The reasons are aplenty – better opportunity, better standard of living or higher quality of life I hear from married friends with families or those about to start families. Like Badong (and his wife Vanie) who were teachers here. And since their love for teaching can bring them to greener pastures, they wanted to give it a shot.
Or sometimes, it’s just plain adventurism like in the case of my friend Mitch – whom we were supposed to have dinner with one night a few years ago since she was back from her Marketing stint in Guam, only to find out that she couldn’t make it because she was leaving the next day to migrate somewhere in Canada! So, my friends and I had a great dinner by ourselves and all we got from her was a nice email narrating her very first encounter with a koala bear (Isn’t this found in Australia? Or maybe it was a different animal she was referring to). I hear she has finally found her heart (or should I say mind) and is busy taking up law these days – a very staid profession, I might say, compared to her wanderlust spirit. Then again, she might end up ditching that and going to Nepal one day to become a Tibetan monk (or follower, if that is not allowed).
But let’s go back, lest this becomes a story about the misadventures of my friend Mitch….. Goodbyes are hard because everyone tries to be really happy so that the person leaving feels good and loved. Every single memory from the past is retold and exaggerated a thousand-fold to get the heartiest laughs. It sometimes turns pensive when the conversation turns towards immediate transition plans and hopes for the future in the new country of the one leaving. Opinions are shared, Godspeed wishes and promises of prayers for success abound. Then everyone snaps out of it, and drinks are drank, laughs are enjoyed, stories retold for the nth time, pictures taken (but of course!) and everyone has a good time.
Welcome back parties are much happier…. Misadventure stories and wonderful anecdotes of learning abound. Laughs are more heartfelt as we feel happy for the luck and good fortune of our friend. The difficulties encountered at the start become just a story to tell.
The amusing thing for me is how more Filipino they’ve become. Like my friends Melissa and Millet, who in college would rather die than be caught talking about local shows, artists (“yuck, so baduy****”) but are now avid fans of TFC***** shows and its stars (and I mean “avid”). It’s a form of connecting back home, I guess. But I don’t care… What’s important is that they’ve made the transition successfully and are now truly having a new and better life, so to speak.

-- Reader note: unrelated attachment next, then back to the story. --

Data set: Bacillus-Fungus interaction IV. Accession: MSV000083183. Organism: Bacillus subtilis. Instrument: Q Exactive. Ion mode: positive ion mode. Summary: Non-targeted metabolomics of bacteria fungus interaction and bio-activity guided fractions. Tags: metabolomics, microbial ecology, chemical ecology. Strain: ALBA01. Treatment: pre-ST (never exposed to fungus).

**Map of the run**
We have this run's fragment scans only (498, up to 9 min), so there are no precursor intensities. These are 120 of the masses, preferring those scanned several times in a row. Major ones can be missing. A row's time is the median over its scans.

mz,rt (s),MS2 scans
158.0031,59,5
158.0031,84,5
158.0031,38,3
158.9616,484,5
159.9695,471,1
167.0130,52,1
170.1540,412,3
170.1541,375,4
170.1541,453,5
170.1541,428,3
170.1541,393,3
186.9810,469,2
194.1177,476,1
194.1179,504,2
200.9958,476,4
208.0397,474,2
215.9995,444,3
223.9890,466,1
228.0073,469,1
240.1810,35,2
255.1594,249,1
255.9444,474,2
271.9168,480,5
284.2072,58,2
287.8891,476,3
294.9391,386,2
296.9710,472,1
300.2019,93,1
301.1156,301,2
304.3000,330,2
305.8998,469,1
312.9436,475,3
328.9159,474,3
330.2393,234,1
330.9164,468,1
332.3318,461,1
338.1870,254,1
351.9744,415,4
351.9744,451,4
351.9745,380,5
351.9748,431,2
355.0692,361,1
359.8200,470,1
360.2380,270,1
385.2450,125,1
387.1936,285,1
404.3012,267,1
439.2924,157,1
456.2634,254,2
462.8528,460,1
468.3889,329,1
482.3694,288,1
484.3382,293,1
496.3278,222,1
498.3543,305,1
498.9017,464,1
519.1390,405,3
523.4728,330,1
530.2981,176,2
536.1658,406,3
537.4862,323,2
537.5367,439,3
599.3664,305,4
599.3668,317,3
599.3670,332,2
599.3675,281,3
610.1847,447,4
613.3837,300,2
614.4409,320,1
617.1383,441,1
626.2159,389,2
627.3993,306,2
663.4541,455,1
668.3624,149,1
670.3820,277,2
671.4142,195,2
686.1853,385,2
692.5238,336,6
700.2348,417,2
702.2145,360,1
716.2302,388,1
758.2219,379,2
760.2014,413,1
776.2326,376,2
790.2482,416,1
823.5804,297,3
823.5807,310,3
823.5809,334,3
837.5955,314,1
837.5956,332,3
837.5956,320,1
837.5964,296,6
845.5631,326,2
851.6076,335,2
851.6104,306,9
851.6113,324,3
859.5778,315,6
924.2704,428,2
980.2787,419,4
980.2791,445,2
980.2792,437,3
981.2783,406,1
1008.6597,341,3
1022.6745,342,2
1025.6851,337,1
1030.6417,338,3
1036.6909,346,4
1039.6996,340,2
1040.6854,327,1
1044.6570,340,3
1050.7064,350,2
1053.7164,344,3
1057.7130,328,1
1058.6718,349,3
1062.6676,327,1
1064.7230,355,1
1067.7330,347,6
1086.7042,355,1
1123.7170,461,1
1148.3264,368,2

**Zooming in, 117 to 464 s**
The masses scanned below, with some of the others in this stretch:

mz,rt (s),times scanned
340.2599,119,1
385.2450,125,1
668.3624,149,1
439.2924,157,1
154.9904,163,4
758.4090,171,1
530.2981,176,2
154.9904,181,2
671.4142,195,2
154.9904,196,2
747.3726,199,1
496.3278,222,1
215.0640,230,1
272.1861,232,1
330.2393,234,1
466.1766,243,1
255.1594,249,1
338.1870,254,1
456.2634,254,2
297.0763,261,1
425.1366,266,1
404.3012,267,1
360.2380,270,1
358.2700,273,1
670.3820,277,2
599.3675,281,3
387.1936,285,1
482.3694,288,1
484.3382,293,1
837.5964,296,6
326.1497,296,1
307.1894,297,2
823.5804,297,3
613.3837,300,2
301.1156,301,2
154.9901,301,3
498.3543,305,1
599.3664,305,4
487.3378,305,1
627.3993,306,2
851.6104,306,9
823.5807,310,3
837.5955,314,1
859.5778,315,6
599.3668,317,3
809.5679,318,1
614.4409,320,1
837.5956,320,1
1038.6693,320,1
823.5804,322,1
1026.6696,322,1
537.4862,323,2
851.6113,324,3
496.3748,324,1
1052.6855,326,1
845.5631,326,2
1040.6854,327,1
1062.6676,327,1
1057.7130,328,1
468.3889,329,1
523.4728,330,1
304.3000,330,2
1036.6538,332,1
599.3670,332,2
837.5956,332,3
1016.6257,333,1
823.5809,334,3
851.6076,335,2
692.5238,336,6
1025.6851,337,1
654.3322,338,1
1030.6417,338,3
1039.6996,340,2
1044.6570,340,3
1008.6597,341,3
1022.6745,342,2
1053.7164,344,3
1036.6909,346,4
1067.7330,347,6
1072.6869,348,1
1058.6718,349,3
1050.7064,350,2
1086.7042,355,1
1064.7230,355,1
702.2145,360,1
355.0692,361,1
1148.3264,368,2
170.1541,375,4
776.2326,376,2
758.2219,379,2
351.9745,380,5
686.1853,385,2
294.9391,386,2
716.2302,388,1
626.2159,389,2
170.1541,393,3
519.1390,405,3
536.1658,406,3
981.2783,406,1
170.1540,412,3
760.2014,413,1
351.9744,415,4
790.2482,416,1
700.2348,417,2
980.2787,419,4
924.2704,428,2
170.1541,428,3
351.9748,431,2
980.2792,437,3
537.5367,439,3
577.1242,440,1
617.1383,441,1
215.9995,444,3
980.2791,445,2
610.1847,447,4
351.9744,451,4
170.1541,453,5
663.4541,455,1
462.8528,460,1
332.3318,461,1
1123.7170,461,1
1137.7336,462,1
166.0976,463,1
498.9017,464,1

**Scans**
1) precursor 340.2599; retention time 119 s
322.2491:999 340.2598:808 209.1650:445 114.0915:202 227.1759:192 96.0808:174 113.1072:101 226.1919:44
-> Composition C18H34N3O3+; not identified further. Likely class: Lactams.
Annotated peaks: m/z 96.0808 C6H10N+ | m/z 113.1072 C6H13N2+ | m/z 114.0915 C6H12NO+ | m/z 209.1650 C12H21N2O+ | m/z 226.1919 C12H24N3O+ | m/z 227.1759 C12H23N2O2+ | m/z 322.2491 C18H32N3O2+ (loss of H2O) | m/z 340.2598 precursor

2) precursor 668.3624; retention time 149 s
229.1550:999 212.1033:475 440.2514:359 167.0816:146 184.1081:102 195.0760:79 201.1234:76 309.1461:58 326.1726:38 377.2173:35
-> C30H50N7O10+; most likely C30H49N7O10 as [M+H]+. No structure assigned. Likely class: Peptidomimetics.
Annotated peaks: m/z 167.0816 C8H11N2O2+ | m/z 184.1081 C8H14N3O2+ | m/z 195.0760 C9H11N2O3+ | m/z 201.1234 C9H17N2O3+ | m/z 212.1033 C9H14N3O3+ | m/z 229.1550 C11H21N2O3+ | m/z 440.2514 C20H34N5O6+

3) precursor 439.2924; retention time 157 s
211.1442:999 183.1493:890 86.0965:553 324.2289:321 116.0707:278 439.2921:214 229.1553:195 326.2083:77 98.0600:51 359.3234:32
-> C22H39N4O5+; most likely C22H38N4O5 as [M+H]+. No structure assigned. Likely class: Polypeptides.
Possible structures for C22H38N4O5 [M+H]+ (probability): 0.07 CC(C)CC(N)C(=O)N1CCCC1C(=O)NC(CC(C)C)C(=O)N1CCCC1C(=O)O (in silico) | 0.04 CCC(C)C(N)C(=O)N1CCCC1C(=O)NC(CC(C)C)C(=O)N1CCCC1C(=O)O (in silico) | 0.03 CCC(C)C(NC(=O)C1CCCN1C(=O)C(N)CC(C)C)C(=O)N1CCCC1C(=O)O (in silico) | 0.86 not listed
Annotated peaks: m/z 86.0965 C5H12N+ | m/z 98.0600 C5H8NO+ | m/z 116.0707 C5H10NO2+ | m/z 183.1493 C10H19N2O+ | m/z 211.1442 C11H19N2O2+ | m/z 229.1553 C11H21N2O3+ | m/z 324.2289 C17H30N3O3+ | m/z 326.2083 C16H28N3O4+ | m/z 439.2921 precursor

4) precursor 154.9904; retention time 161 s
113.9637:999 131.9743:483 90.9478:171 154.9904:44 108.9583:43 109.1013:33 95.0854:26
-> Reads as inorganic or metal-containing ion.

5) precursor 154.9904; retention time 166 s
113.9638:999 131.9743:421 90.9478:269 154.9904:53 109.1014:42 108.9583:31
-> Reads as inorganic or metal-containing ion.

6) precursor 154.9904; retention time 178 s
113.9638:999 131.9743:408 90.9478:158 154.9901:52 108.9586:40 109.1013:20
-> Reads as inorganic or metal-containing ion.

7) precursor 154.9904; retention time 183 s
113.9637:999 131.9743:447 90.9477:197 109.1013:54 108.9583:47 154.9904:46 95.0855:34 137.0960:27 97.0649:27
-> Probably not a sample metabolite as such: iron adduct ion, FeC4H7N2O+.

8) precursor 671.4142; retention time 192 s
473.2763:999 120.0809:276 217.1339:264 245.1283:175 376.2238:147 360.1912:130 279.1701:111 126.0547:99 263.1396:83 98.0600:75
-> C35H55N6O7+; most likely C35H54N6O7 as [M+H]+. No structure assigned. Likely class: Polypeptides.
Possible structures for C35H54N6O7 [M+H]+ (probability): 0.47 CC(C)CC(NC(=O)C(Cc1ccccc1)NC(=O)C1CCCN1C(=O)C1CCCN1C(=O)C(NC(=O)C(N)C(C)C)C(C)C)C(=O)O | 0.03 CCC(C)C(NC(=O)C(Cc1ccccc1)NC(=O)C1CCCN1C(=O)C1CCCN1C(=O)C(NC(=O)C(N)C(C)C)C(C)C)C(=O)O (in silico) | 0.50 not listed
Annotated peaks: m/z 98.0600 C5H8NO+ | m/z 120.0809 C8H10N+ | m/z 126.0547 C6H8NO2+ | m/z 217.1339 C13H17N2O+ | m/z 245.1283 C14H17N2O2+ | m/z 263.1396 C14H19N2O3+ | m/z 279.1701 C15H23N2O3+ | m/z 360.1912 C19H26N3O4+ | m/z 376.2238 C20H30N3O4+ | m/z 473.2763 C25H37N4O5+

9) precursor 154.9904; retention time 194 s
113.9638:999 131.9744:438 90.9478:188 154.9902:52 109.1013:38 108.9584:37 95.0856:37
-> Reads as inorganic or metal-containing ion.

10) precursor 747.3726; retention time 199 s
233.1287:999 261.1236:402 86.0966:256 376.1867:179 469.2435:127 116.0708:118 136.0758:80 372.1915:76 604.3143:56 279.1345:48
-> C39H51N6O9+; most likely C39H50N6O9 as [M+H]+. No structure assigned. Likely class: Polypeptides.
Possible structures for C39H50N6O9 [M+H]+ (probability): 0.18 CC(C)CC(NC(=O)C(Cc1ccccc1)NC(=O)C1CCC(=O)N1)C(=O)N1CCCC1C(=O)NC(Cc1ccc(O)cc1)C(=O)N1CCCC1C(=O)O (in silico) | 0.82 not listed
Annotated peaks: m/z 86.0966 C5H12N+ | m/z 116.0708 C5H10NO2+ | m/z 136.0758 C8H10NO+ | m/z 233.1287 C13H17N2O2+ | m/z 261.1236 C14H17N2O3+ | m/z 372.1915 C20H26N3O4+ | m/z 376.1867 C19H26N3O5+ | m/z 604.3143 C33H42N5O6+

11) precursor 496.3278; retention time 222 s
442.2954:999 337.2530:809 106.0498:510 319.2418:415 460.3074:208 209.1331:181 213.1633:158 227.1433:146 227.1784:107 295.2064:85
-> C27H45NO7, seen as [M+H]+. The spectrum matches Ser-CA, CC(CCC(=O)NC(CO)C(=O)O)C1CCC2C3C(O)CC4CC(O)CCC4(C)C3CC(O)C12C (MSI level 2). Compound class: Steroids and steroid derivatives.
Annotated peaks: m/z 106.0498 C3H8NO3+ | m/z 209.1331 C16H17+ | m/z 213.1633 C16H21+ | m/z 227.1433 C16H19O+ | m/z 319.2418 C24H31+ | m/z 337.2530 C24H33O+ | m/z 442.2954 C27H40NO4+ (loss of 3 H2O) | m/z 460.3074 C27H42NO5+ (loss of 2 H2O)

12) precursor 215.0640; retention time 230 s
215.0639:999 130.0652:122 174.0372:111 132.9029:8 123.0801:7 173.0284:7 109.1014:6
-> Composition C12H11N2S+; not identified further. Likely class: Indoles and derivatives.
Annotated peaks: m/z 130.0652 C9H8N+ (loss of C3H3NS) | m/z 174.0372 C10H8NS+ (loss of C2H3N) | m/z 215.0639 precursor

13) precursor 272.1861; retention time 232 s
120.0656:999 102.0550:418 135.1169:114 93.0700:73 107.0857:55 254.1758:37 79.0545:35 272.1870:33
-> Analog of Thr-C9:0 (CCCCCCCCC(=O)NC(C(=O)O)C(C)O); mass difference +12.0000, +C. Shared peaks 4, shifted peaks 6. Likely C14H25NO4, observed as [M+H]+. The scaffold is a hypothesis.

But sometimes I ask myself, does one need to be in another country to truly have a better life? Or does one just needs to have a mindset of being in another country? Most Filipinos (pardon me if I generalize too much here) tend to conform to accepted norms of our society – hiding behind the curtains of (the expanded) family obligations and expectations, not working double jobs or doubly hard (as they would have had to do in another country) if truly needed, not cutting back on social gatherings and pretentious lifestyles just to keep up with what’s deemed as proper. Or sometimes, for those in real financial need – not working together hard enough to make ends meet.
I worry too on the kind of backlash it may bring to our society here – specially of families separated by this phenomenon (my friends are much better off as they migrate their families with them or start their families when in a foreign country already). I worry of the increasing dependent mindset of those left behind, or worse of the growing ideal that the only way up is out.
And so I stay, and have become quite adept at organizing despedidas and buenvenidas for my friends. Maybe I’m just lucky. Or maybe I just knew early on that for me to have the life I wanted, I needed to make certain sacrifices and perhaps double my efforts. Maybe I still remain hopeful in a country where there have been so many failed attempts in real progress. Whatever the reason, I stay. And continue on saying goodbyes and hellos to my friends.
* Despedida - Spanish word for farewell; in Philippine context, a farewell party
** Bienvenida - Spanish word for welcome; in Philippine context, a welcome party
*** Balikbayan - n., A Filipino visiting or returning to the Philippines after a period of living in another country (Oxford Dictionary)
**** Baduy - Filipino word for being crass, off-fashion, someone with poor taste
***** TFC - The Filipino Channel, a cable channel showing content from the Philippines distributed internationally
About this Post: I wrote this post in July 2007, after another despedida* to a dear friend. At that time, it seemed like I was doing a lot of send-offs and felt the need to write something about it. This post was first shared on my FB page last Jan 2010. How ironic that 6 years after I first wrote this, I am now now of those Filipinos based overseas.